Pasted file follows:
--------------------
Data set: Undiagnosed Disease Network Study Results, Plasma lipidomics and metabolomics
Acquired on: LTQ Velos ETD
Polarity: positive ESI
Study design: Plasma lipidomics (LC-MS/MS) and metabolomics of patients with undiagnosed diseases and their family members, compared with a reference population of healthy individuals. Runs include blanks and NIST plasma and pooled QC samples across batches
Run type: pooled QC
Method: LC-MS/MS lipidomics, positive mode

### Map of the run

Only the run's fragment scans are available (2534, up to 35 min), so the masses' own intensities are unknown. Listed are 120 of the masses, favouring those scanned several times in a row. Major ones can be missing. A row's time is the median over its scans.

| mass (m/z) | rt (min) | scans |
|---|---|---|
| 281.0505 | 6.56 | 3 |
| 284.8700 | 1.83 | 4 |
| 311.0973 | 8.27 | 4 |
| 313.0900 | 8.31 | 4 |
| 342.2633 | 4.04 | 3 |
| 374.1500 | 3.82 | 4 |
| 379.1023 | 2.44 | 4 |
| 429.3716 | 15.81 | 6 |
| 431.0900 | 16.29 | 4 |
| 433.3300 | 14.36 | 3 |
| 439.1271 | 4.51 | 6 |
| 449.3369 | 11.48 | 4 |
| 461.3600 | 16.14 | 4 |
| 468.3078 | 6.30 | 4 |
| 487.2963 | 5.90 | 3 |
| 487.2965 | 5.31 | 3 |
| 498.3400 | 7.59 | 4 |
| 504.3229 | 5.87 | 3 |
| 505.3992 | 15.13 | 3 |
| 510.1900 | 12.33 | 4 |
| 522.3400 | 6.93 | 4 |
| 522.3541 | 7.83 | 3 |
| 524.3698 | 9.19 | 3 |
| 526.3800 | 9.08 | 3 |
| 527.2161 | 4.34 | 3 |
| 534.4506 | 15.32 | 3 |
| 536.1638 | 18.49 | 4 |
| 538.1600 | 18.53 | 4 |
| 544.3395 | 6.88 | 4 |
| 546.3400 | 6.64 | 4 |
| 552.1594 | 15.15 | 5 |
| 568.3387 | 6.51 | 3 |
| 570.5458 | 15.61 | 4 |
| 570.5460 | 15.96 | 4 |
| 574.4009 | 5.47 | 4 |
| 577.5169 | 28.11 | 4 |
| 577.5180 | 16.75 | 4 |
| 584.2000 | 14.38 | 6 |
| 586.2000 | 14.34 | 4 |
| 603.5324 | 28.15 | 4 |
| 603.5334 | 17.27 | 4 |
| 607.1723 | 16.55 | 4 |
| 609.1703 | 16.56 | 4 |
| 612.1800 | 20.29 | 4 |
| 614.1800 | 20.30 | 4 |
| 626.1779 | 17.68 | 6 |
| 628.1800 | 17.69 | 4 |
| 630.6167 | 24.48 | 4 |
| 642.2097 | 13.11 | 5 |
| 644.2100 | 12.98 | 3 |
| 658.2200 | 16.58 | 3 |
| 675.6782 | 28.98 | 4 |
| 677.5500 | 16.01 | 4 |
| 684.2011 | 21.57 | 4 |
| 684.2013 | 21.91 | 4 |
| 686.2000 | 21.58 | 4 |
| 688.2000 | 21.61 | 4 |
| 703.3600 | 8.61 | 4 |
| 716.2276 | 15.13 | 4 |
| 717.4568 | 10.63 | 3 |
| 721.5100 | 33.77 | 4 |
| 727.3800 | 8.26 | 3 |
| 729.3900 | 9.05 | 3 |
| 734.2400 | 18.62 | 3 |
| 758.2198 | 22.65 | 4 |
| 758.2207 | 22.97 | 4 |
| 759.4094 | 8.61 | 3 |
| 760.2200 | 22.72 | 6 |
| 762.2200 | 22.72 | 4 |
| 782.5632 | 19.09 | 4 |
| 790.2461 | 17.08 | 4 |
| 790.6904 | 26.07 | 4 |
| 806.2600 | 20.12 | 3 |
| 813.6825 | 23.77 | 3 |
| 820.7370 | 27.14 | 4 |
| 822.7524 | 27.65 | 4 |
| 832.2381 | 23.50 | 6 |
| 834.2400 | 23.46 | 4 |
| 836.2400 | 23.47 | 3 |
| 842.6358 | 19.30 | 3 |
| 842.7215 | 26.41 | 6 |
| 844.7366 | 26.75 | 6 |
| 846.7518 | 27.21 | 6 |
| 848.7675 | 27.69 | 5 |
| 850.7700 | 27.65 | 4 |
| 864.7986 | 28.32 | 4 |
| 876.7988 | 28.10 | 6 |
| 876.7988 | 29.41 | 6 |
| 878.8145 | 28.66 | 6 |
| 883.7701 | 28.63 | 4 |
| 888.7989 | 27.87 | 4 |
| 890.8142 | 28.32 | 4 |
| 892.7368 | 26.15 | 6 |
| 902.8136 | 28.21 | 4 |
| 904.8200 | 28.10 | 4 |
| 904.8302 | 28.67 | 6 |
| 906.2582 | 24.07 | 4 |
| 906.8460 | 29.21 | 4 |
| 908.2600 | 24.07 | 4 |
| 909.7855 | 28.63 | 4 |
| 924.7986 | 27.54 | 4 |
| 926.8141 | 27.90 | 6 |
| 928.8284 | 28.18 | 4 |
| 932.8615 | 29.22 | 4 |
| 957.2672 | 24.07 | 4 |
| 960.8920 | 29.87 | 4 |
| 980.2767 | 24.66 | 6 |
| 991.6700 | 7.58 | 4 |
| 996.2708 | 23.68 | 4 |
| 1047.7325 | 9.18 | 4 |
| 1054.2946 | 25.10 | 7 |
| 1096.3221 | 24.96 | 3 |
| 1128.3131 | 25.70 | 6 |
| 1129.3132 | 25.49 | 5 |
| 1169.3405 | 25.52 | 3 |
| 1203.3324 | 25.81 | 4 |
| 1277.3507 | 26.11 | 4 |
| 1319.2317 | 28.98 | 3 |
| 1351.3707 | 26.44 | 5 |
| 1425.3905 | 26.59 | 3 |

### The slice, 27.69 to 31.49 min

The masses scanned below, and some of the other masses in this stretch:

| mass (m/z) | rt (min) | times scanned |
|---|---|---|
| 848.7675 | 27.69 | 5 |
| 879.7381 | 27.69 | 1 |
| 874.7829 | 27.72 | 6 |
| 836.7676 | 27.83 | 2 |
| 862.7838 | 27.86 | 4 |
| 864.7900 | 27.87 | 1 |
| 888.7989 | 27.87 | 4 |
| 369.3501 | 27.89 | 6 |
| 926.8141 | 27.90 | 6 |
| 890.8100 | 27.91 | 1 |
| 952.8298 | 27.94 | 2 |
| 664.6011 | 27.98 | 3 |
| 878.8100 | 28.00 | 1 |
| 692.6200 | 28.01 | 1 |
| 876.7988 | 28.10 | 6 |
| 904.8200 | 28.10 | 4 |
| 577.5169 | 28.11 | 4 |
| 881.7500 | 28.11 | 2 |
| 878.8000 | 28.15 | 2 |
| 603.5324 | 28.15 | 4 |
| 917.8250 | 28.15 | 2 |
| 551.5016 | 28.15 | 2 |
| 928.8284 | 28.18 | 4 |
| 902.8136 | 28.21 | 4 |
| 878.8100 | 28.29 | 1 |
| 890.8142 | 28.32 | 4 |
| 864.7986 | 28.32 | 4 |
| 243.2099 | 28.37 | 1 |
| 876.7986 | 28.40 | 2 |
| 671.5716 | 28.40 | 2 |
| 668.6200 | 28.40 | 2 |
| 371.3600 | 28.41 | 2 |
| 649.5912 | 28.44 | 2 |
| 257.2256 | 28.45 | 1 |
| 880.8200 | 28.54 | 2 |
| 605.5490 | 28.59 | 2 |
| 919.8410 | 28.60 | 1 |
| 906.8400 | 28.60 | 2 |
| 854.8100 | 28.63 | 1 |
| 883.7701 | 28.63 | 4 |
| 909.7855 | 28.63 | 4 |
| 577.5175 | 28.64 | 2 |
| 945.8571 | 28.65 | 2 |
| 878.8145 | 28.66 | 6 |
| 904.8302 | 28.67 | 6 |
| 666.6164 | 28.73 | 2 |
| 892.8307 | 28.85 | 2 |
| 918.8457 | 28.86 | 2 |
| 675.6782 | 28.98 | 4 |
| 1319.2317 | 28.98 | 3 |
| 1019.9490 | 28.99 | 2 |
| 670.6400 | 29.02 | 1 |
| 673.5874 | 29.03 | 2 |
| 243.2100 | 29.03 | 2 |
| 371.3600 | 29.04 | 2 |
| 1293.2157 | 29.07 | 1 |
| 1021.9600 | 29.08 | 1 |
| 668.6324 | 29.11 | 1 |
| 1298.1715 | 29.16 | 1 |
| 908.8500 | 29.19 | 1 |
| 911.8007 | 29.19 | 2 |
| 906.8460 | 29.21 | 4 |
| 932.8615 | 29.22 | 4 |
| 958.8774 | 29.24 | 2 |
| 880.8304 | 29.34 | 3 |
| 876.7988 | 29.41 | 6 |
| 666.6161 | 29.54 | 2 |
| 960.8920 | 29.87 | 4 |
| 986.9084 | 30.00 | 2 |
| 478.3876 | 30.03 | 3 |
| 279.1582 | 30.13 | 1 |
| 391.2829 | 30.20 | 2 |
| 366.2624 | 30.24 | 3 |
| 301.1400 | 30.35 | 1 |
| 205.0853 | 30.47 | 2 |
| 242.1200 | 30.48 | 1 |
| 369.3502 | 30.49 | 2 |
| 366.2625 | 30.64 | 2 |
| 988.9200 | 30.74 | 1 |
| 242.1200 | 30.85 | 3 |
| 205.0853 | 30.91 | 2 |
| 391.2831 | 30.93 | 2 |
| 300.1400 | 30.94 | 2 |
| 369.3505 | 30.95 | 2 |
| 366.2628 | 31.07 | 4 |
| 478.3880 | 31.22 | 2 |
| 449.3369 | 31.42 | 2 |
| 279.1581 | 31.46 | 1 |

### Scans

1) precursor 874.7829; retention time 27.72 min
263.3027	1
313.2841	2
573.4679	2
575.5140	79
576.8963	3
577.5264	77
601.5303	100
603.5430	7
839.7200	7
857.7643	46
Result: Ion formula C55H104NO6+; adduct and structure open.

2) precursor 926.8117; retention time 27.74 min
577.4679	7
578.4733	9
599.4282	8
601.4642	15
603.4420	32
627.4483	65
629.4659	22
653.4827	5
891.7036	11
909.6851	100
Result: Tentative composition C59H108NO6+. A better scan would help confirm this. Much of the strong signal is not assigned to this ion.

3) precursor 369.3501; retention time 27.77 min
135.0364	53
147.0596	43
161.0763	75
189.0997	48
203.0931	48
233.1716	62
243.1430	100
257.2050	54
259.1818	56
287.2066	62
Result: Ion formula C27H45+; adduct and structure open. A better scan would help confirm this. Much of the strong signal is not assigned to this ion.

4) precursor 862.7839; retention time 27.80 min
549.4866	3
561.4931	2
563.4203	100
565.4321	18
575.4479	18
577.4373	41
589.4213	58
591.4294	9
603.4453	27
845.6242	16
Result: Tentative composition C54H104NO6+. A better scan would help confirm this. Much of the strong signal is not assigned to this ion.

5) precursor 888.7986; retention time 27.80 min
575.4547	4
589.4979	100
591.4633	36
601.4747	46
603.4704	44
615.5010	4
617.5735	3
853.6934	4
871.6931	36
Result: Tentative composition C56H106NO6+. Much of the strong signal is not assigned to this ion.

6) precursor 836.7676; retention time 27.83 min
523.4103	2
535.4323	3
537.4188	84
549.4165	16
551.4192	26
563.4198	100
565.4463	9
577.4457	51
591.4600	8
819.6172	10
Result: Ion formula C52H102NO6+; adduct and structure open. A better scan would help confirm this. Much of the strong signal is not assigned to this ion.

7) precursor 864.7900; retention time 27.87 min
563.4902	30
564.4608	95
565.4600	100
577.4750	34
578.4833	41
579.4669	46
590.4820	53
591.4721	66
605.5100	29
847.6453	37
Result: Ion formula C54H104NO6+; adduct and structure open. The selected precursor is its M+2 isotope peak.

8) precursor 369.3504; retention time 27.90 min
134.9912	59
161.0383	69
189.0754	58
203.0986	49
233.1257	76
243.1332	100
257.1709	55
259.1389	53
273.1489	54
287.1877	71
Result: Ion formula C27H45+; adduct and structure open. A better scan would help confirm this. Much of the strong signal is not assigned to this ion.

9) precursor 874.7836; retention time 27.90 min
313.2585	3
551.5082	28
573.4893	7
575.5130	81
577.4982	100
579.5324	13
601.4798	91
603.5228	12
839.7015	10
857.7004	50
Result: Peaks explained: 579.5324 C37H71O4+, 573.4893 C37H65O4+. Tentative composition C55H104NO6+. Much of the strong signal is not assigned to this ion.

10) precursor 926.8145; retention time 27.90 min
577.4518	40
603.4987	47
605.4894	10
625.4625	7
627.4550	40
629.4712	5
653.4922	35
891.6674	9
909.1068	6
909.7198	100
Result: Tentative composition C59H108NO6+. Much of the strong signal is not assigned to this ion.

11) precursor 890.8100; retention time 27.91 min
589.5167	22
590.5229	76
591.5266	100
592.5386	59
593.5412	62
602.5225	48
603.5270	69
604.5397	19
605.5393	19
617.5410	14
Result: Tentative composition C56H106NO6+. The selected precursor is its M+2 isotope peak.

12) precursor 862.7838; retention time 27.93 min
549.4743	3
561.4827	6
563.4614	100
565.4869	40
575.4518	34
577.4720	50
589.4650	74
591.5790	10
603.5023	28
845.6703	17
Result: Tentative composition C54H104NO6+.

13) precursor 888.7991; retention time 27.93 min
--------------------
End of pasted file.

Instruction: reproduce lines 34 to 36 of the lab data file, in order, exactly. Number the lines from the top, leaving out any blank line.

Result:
| 526.3800 | 9.08 | 3 |
| 527.2161 | 4.34 | 3 |
| 534.4506 | 15.32 | 3 |